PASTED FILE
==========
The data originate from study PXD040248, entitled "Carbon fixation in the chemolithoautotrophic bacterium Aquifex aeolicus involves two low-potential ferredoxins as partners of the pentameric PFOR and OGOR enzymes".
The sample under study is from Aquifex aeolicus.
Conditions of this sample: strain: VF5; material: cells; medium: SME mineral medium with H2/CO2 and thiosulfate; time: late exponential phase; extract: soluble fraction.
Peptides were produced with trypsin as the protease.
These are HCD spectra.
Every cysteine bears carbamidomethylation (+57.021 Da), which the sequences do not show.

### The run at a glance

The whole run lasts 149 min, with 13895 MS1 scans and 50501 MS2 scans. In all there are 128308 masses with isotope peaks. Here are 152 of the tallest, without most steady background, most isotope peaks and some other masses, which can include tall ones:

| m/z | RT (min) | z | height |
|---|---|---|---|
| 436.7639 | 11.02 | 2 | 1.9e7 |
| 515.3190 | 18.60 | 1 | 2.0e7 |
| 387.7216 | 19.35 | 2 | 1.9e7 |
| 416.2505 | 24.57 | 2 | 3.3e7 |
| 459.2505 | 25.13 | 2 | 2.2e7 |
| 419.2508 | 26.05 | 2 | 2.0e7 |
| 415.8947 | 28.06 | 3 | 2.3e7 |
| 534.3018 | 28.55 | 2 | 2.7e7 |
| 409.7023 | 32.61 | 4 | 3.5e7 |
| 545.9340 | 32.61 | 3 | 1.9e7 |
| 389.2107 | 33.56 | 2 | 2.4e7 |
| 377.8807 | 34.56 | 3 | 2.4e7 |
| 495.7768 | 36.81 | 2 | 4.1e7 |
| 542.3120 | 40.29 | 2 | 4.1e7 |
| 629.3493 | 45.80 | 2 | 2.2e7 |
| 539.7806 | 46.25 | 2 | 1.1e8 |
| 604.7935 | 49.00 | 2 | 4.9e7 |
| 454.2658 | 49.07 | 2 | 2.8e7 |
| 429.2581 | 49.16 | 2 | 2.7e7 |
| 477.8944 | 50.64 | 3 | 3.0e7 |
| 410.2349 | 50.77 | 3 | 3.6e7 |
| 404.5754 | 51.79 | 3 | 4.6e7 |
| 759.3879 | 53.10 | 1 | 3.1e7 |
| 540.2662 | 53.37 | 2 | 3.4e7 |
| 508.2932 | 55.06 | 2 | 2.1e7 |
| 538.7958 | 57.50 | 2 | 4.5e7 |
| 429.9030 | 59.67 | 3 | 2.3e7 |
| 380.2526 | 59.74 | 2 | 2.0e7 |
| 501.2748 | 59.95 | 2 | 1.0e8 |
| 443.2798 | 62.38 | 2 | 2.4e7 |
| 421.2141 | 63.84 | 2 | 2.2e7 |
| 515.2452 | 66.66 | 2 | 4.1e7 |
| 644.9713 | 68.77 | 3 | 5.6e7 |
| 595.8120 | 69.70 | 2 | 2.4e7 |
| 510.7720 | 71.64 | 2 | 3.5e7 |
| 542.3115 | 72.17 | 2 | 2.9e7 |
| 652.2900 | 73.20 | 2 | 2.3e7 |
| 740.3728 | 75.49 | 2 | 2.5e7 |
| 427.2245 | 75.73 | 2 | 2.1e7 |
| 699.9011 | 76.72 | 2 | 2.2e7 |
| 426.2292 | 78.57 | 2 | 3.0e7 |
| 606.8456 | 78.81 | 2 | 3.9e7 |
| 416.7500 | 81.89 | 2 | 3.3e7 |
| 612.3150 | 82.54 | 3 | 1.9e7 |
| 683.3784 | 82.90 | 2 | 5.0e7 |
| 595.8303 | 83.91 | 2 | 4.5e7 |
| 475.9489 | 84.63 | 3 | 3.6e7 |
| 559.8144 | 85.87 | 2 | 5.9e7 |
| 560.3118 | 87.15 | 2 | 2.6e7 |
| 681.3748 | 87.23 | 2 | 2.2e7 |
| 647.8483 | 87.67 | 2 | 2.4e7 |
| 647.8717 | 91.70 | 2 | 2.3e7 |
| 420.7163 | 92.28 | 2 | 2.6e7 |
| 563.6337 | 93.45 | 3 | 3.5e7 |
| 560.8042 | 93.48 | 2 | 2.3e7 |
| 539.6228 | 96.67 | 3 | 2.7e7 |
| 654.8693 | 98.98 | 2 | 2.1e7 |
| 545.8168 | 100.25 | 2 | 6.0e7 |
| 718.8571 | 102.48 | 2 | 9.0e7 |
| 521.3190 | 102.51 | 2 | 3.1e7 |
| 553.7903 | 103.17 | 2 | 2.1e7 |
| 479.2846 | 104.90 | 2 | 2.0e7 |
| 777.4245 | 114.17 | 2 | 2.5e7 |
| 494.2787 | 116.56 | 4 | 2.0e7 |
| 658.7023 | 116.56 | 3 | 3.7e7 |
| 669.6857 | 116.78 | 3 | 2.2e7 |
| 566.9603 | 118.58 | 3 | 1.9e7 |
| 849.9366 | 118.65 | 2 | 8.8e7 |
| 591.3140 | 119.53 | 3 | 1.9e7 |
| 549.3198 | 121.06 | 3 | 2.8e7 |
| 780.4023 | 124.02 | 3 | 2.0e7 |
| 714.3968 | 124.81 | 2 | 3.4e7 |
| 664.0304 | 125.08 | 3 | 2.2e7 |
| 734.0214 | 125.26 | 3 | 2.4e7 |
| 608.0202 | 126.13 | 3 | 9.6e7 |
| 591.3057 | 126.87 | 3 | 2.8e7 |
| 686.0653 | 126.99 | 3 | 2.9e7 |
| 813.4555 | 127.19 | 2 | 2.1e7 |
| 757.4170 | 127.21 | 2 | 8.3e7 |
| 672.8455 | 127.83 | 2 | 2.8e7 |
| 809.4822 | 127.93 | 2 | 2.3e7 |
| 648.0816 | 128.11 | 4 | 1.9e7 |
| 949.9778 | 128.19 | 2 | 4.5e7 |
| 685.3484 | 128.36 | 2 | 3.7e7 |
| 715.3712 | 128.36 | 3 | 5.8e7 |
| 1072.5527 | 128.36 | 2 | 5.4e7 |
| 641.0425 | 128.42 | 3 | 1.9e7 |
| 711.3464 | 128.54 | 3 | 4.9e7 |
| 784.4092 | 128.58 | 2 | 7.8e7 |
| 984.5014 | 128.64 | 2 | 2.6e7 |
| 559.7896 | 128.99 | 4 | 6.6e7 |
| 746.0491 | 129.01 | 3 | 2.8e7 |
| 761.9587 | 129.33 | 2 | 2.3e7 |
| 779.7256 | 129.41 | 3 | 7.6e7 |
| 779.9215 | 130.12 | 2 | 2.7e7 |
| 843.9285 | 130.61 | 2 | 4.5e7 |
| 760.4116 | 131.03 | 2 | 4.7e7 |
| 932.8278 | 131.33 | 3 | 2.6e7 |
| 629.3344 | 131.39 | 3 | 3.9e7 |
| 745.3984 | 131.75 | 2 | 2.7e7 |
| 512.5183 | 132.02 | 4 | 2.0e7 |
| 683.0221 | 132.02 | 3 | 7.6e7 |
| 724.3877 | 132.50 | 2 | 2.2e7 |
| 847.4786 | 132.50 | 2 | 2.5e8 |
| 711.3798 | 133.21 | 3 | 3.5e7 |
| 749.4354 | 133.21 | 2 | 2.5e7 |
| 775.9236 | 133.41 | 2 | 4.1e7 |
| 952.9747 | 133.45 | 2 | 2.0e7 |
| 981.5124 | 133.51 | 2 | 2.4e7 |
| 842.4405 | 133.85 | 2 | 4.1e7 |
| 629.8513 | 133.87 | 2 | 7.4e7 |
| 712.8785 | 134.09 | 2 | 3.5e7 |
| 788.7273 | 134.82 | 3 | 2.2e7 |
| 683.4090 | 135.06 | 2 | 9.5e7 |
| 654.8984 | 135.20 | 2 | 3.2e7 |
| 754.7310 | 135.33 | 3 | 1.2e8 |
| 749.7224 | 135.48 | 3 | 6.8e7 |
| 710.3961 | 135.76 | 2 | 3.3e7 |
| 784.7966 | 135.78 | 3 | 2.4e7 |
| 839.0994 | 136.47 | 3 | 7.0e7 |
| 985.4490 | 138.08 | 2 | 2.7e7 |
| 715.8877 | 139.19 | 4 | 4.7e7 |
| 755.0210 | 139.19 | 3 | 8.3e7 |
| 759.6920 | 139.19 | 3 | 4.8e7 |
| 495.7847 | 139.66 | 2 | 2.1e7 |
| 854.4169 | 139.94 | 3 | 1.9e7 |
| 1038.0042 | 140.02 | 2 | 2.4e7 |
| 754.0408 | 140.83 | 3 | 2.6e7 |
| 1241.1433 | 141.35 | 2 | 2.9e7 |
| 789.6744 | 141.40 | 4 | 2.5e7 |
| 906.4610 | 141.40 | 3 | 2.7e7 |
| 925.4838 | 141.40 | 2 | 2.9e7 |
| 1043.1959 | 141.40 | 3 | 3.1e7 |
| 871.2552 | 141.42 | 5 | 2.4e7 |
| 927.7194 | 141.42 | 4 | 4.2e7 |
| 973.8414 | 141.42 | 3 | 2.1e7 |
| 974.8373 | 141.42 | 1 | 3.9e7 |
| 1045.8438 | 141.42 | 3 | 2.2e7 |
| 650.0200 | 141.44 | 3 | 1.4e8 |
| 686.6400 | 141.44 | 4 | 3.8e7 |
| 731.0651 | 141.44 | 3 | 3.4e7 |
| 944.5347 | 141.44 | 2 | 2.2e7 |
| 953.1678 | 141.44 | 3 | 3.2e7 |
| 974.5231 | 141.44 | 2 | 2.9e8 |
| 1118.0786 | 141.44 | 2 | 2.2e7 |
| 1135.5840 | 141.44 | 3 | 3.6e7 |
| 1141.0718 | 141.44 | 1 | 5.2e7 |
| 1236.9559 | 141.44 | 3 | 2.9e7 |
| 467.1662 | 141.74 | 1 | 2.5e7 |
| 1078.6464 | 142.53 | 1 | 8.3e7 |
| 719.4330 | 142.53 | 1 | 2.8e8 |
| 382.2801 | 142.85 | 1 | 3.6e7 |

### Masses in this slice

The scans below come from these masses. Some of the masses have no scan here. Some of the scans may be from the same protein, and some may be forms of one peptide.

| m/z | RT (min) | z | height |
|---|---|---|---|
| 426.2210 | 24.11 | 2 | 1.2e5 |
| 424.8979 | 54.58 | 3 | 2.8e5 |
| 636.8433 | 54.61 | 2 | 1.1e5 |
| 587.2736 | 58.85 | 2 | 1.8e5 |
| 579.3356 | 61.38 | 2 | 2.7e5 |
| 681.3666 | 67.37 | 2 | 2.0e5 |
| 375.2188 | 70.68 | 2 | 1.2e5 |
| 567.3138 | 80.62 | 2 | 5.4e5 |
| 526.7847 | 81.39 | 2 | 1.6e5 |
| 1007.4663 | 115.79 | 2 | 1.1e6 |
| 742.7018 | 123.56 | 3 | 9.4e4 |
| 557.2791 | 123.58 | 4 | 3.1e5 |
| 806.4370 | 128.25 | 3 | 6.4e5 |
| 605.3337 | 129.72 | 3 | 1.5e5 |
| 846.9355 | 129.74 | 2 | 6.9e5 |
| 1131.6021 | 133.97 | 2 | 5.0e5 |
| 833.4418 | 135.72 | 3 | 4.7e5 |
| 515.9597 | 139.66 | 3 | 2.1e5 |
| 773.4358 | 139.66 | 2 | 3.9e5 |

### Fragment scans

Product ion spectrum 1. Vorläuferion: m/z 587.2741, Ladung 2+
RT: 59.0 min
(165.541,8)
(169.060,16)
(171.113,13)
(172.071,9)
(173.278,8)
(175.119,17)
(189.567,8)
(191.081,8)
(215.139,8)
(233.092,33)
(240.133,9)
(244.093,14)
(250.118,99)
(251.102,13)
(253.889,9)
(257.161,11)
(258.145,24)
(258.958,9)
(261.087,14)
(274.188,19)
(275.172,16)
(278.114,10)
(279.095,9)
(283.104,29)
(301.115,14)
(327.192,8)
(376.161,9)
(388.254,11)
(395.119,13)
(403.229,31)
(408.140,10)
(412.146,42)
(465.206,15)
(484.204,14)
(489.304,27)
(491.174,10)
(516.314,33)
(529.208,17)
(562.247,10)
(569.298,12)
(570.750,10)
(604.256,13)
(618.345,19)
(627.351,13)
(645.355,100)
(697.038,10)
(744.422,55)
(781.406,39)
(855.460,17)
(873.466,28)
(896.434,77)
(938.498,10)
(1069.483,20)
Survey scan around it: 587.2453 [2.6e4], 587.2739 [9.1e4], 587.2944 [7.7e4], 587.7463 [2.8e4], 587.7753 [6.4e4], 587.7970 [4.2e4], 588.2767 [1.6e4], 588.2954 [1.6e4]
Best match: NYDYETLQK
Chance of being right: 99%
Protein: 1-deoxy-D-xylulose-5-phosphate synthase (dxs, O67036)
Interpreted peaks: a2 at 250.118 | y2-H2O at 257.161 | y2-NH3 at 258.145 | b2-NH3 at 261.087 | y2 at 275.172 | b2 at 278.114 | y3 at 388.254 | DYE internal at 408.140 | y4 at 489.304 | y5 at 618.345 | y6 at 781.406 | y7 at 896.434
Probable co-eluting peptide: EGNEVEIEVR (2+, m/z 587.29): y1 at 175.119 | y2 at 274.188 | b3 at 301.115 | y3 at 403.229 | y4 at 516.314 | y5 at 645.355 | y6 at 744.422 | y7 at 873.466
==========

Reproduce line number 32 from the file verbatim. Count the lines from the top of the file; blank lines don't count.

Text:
| 404.5754 | 51.79 | 3 | 4.6e7 |